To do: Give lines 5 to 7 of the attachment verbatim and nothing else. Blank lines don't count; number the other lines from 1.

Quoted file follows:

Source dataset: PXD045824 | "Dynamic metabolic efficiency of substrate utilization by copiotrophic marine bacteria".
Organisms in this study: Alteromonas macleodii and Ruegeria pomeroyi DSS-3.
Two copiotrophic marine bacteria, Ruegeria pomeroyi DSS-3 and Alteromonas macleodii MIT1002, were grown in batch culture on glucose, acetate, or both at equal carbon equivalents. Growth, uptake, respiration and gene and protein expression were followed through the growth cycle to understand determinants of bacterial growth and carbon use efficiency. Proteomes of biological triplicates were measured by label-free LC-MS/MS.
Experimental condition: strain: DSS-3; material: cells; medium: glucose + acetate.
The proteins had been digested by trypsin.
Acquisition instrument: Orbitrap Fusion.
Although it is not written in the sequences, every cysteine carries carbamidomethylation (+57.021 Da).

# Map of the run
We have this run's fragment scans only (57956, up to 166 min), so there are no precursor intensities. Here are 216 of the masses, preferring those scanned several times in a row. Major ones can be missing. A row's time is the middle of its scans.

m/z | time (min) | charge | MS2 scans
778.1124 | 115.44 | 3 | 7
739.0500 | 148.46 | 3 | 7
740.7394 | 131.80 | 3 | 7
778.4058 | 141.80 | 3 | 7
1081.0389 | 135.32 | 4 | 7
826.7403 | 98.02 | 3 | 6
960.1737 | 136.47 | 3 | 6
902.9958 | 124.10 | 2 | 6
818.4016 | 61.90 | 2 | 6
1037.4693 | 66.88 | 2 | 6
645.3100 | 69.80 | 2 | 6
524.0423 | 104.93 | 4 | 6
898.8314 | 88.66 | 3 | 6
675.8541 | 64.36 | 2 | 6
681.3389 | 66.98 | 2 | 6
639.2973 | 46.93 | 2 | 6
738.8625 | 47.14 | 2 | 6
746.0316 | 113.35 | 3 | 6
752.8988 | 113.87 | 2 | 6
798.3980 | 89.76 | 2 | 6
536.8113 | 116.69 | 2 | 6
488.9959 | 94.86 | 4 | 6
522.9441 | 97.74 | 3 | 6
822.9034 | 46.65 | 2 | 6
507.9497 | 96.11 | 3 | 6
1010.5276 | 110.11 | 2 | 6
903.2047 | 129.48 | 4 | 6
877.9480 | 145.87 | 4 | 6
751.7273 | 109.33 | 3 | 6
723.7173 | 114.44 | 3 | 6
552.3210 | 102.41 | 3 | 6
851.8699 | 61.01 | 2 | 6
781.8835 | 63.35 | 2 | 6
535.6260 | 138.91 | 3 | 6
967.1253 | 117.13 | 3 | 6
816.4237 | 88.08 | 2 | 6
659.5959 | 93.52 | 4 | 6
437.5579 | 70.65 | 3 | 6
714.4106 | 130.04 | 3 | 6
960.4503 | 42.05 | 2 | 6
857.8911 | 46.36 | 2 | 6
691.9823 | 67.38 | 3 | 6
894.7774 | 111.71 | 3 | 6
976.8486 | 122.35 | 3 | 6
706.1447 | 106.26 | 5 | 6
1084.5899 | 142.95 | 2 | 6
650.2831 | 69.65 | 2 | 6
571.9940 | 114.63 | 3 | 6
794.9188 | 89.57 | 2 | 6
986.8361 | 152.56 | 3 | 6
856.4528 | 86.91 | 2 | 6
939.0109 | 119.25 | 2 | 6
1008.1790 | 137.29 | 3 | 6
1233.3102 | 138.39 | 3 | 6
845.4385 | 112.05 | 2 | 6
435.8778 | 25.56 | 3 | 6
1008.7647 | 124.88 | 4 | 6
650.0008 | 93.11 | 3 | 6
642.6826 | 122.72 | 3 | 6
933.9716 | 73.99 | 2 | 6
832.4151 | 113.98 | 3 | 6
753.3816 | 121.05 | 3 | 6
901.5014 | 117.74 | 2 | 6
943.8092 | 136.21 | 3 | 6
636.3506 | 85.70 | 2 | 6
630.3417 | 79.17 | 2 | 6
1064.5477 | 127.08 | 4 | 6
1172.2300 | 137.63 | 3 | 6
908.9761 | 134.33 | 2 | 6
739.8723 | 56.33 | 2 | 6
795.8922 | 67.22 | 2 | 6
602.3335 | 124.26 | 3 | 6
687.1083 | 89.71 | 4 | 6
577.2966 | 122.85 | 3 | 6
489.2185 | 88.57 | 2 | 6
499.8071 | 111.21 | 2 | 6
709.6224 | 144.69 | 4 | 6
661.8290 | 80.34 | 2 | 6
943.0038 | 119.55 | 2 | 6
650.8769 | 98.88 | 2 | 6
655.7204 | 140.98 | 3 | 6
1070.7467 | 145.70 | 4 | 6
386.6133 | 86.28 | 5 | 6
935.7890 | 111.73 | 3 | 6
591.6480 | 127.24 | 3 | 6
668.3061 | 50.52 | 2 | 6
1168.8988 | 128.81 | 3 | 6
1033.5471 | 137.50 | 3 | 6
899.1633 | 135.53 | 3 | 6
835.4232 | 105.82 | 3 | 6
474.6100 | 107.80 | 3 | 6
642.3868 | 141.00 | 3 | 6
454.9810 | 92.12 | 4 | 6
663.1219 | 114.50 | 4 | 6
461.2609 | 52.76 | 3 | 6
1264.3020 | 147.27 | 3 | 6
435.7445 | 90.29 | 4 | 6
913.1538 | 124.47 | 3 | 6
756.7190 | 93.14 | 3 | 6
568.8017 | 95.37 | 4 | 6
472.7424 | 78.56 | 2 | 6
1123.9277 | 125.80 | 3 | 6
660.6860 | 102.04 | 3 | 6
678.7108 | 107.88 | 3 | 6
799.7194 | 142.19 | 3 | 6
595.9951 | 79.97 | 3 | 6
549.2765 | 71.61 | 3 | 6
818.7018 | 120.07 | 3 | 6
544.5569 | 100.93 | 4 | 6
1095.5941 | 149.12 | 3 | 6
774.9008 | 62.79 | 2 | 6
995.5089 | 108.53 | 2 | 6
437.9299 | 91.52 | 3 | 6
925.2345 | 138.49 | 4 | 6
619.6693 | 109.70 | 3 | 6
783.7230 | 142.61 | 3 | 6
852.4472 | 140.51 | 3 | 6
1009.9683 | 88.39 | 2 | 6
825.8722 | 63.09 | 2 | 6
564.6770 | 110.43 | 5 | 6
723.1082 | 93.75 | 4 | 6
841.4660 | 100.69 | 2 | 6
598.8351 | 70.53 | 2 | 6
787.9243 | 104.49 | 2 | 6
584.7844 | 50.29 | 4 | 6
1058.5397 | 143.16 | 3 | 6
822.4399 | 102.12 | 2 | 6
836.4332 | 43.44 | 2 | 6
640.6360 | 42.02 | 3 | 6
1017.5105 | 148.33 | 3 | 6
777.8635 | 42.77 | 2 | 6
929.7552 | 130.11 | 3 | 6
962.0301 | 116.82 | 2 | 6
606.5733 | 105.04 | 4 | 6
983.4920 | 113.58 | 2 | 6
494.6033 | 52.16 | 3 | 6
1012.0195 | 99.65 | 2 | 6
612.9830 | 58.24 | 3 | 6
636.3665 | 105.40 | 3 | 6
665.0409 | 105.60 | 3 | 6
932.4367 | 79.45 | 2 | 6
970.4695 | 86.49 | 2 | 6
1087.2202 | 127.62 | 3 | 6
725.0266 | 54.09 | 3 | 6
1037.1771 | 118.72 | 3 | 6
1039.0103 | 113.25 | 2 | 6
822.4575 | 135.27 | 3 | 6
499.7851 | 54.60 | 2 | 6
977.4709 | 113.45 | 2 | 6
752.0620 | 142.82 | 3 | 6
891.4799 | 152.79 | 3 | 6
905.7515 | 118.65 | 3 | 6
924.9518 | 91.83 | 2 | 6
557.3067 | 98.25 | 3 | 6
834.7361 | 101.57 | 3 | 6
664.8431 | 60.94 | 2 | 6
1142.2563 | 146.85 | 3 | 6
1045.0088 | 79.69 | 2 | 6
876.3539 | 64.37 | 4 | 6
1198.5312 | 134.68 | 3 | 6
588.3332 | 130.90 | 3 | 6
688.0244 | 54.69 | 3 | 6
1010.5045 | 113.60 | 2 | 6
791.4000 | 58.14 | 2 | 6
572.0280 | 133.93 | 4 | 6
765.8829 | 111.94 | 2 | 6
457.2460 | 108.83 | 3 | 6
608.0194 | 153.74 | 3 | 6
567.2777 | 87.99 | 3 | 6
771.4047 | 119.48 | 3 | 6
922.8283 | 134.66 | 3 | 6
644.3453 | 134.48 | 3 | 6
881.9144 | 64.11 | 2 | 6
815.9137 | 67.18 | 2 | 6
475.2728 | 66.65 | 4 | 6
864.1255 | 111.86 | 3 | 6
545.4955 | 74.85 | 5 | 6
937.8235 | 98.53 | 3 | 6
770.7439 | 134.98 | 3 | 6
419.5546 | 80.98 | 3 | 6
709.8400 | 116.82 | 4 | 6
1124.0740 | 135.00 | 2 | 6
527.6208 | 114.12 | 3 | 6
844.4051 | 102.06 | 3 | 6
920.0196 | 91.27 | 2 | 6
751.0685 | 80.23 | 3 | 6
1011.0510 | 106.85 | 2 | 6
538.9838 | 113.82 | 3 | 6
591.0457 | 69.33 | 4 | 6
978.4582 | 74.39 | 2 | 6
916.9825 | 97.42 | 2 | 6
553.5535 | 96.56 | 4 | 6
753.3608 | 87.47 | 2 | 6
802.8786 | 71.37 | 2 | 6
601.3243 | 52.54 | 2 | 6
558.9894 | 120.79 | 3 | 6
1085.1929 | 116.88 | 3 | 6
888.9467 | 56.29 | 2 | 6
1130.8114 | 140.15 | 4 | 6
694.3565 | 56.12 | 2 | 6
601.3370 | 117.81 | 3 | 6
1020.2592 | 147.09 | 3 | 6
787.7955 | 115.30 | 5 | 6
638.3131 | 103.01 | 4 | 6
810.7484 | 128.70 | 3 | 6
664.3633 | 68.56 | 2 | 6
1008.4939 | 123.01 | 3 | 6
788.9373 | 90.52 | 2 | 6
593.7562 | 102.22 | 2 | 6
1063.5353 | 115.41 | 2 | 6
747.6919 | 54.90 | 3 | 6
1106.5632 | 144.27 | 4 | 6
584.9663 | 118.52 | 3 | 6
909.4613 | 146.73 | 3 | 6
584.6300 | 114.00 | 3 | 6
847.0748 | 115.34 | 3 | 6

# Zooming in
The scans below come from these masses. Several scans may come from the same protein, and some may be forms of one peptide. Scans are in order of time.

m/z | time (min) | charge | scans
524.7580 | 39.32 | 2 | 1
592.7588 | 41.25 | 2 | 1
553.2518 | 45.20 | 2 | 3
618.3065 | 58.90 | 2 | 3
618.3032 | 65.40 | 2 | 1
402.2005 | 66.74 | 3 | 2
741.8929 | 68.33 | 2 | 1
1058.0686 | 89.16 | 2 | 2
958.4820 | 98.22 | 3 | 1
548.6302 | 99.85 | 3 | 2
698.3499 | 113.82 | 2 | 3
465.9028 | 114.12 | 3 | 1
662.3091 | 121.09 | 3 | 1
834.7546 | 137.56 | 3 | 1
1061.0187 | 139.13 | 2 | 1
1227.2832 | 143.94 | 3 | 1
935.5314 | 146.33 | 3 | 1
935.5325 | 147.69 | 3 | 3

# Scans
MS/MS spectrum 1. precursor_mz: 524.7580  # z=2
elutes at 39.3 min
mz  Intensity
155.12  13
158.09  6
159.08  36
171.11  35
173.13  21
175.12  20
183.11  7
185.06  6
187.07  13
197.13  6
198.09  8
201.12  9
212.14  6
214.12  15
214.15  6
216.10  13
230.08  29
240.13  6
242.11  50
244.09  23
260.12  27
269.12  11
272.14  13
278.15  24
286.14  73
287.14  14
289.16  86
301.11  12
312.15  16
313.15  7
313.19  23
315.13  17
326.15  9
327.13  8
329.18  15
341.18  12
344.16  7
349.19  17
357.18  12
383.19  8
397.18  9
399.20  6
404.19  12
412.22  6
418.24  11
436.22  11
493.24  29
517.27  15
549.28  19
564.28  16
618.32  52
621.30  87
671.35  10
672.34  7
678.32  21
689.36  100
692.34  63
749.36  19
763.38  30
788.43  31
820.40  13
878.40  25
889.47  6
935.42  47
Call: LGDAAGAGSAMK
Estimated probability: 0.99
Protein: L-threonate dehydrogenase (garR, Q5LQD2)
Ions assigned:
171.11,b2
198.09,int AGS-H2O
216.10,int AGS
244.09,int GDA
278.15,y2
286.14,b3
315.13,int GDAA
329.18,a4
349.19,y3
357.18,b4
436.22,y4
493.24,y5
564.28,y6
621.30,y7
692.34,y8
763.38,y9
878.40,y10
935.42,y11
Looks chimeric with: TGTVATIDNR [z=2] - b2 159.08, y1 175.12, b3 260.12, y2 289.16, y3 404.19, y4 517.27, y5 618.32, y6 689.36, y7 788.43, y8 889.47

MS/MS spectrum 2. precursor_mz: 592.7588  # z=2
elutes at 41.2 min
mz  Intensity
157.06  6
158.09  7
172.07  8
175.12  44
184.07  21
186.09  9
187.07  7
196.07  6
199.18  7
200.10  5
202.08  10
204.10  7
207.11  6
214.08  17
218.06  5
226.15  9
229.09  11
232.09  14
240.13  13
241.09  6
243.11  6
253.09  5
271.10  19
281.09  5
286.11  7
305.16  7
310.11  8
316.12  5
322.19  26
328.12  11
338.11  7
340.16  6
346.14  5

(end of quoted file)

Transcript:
The proteins had been digested by trypsin.
Acquisition instrument: Orbitrap Fusion.
Although it is not written in the sequences, every cysteine carries carbamidomethylation (+57.021 Da).